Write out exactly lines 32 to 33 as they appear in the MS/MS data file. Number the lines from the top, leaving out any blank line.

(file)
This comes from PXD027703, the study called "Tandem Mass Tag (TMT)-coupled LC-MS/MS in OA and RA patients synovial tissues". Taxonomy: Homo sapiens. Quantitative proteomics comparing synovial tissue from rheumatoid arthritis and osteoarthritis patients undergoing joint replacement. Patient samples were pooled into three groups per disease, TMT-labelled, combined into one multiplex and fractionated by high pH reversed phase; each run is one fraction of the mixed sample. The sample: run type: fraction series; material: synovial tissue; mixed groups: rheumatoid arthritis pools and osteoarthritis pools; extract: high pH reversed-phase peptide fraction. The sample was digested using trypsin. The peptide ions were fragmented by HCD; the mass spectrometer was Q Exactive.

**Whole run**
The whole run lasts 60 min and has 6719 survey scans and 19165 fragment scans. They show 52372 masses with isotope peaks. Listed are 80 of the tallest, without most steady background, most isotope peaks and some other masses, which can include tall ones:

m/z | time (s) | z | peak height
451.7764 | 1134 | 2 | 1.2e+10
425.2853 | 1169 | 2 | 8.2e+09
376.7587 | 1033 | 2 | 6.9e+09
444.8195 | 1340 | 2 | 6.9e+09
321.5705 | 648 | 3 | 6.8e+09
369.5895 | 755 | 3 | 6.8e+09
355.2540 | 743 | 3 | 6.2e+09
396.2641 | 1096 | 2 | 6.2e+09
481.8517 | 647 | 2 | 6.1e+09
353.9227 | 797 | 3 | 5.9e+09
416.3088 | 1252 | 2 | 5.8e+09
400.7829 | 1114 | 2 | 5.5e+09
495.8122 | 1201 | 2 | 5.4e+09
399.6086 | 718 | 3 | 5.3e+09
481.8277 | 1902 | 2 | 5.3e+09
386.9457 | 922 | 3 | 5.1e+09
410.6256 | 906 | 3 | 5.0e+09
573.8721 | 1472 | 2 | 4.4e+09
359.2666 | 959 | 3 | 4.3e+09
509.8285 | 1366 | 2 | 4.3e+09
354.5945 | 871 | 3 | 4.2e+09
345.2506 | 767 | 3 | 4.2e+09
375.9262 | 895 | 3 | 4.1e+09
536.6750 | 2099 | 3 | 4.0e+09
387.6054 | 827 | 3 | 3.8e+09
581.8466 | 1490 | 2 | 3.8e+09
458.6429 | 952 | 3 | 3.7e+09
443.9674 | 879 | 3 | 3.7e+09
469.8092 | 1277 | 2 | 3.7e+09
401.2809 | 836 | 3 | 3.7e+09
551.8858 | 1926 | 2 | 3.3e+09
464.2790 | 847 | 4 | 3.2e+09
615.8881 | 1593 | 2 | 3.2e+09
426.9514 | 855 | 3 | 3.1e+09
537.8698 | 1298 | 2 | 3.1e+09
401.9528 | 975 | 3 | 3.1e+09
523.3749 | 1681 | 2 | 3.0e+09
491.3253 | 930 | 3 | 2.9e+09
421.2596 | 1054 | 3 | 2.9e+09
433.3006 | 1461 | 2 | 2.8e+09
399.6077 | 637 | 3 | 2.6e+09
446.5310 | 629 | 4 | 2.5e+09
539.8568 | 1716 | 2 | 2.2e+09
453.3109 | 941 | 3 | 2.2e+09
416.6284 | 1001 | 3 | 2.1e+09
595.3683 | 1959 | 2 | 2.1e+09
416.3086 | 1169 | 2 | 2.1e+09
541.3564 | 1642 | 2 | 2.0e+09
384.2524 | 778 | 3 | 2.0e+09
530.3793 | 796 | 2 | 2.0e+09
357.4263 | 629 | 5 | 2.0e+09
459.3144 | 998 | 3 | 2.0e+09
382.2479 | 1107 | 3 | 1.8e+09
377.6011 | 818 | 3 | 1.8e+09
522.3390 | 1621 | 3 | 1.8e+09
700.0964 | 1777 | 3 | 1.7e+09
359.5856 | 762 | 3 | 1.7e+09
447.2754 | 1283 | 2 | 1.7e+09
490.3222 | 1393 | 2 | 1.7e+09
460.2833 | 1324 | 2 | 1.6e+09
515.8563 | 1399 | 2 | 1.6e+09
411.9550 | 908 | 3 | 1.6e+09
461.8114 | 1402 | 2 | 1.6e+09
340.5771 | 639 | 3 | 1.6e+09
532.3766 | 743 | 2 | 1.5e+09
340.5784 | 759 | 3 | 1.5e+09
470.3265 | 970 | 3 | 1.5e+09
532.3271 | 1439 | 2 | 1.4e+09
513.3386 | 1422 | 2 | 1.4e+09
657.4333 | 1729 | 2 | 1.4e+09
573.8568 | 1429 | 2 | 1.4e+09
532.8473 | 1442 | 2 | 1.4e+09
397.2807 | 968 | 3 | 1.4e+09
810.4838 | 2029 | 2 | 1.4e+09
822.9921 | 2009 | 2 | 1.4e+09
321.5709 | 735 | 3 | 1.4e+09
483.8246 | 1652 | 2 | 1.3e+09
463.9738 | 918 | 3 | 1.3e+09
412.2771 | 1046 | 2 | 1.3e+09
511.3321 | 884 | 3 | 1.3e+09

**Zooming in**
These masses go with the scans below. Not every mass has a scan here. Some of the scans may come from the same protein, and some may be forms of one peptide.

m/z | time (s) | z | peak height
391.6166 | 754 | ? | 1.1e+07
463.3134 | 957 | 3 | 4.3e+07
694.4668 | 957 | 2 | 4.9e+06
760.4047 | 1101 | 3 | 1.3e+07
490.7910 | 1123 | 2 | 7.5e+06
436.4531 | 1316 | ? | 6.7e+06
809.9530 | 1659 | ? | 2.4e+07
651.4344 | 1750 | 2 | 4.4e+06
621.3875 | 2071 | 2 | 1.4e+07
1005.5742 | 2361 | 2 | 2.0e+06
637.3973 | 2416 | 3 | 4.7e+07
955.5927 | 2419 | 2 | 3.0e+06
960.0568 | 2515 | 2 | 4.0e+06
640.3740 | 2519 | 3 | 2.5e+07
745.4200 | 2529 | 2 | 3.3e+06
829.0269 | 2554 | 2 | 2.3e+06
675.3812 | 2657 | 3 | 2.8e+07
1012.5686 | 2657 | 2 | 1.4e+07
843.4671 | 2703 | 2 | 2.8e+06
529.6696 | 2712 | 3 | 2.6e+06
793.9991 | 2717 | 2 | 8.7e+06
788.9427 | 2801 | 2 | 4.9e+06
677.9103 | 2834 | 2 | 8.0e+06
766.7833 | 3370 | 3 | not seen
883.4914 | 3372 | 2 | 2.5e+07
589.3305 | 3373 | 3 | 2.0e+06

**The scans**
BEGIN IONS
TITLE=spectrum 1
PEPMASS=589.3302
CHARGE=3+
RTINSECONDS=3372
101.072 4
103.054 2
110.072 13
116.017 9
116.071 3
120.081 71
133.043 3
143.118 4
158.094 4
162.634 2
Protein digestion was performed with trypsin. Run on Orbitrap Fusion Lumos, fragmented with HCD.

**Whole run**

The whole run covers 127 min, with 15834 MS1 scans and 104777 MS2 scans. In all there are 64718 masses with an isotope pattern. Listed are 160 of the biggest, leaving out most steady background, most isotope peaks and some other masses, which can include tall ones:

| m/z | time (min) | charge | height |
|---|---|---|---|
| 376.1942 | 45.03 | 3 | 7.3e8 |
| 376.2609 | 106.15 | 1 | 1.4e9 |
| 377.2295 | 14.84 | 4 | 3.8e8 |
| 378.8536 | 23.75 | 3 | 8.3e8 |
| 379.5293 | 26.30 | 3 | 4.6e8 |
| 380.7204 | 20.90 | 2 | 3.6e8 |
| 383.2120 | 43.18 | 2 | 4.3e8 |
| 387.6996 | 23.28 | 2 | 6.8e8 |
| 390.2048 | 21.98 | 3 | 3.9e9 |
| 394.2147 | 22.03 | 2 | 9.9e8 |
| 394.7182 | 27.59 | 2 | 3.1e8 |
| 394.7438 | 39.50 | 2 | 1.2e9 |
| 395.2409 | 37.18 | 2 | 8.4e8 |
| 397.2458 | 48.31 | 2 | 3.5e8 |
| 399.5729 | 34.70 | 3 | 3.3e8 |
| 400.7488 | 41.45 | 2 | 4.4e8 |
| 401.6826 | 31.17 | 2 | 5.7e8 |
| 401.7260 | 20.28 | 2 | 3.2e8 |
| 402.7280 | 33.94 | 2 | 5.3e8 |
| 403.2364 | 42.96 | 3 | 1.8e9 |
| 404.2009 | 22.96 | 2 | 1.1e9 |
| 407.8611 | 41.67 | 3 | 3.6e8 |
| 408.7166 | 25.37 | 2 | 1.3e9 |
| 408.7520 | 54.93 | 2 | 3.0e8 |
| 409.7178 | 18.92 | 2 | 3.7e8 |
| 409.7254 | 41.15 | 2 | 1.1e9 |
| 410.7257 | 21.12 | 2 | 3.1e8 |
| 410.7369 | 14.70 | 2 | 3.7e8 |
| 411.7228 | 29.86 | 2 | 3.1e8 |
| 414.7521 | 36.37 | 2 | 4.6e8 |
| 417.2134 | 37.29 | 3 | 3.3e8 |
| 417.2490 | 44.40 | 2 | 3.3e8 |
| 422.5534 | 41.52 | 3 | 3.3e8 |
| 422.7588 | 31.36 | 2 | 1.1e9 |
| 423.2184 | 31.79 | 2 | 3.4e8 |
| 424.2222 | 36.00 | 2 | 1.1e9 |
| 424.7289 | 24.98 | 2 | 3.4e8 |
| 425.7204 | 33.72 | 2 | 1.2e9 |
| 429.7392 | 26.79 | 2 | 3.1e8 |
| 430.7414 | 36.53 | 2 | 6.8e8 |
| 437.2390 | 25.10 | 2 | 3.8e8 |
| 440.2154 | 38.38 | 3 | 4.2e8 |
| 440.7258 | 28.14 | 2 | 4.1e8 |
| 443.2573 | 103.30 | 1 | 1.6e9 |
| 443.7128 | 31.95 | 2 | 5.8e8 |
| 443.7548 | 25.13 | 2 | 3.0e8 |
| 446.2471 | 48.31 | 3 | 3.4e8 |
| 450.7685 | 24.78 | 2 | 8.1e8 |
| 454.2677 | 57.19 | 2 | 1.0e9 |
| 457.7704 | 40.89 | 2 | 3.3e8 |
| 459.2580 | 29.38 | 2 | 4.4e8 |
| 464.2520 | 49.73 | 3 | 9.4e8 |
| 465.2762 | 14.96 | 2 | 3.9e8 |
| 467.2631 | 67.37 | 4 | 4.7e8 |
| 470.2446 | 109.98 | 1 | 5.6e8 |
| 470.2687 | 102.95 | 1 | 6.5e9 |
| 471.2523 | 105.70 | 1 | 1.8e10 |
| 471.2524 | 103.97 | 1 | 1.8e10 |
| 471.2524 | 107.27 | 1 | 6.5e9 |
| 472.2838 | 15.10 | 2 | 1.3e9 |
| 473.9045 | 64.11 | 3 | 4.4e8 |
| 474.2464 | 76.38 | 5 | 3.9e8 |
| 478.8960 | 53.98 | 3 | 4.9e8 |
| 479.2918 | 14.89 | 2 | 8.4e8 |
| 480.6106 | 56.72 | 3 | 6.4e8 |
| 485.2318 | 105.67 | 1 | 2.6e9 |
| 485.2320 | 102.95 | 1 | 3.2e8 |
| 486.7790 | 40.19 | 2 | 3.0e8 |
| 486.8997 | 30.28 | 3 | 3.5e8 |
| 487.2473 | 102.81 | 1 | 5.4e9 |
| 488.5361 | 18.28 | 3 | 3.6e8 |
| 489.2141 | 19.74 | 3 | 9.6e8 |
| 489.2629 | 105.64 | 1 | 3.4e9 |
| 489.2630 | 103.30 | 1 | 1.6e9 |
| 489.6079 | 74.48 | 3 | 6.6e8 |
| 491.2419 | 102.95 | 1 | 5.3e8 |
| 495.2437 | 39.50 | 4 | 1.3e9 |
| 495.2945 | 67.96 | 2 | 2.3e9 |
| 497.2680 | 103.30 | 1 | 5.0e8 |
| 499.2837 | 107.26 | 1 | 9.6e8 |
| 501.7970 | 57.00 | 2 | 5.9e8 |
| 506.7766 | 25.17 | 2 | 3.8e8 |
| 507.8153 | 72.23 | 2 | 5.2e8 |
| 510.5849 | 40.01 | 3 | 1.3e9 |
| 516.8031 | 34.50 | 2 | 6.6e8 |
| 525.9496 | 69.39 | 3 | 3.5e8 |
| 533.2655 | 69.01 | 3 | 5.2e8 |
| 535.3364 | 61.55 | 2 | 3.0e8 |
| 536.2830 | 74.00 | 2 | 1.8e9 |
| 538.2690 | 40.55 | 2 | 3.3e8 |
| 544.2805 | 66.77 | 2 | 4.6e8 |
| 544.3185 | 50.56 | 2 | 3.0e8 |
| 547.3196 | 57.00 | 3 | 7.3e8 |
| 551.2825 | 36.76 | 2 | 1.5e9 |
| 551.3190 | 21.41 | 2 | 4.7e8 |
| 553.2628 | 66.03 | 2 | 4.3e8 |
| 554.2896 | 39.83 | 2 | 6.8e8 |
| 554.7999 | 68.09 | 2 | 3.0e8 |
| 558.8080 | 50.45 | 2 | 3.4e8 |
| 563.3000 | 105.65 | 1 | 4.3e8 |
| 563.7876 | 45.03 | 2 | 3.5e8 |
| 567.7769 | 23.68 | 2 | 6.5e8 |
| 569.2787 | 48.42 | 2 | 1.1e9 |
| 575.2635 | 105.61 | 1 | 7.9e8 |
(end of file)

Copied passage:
443.9674 | 879 | 3 | 3.7e+09
469.8092 | 1277 | 2 | 3.7e+09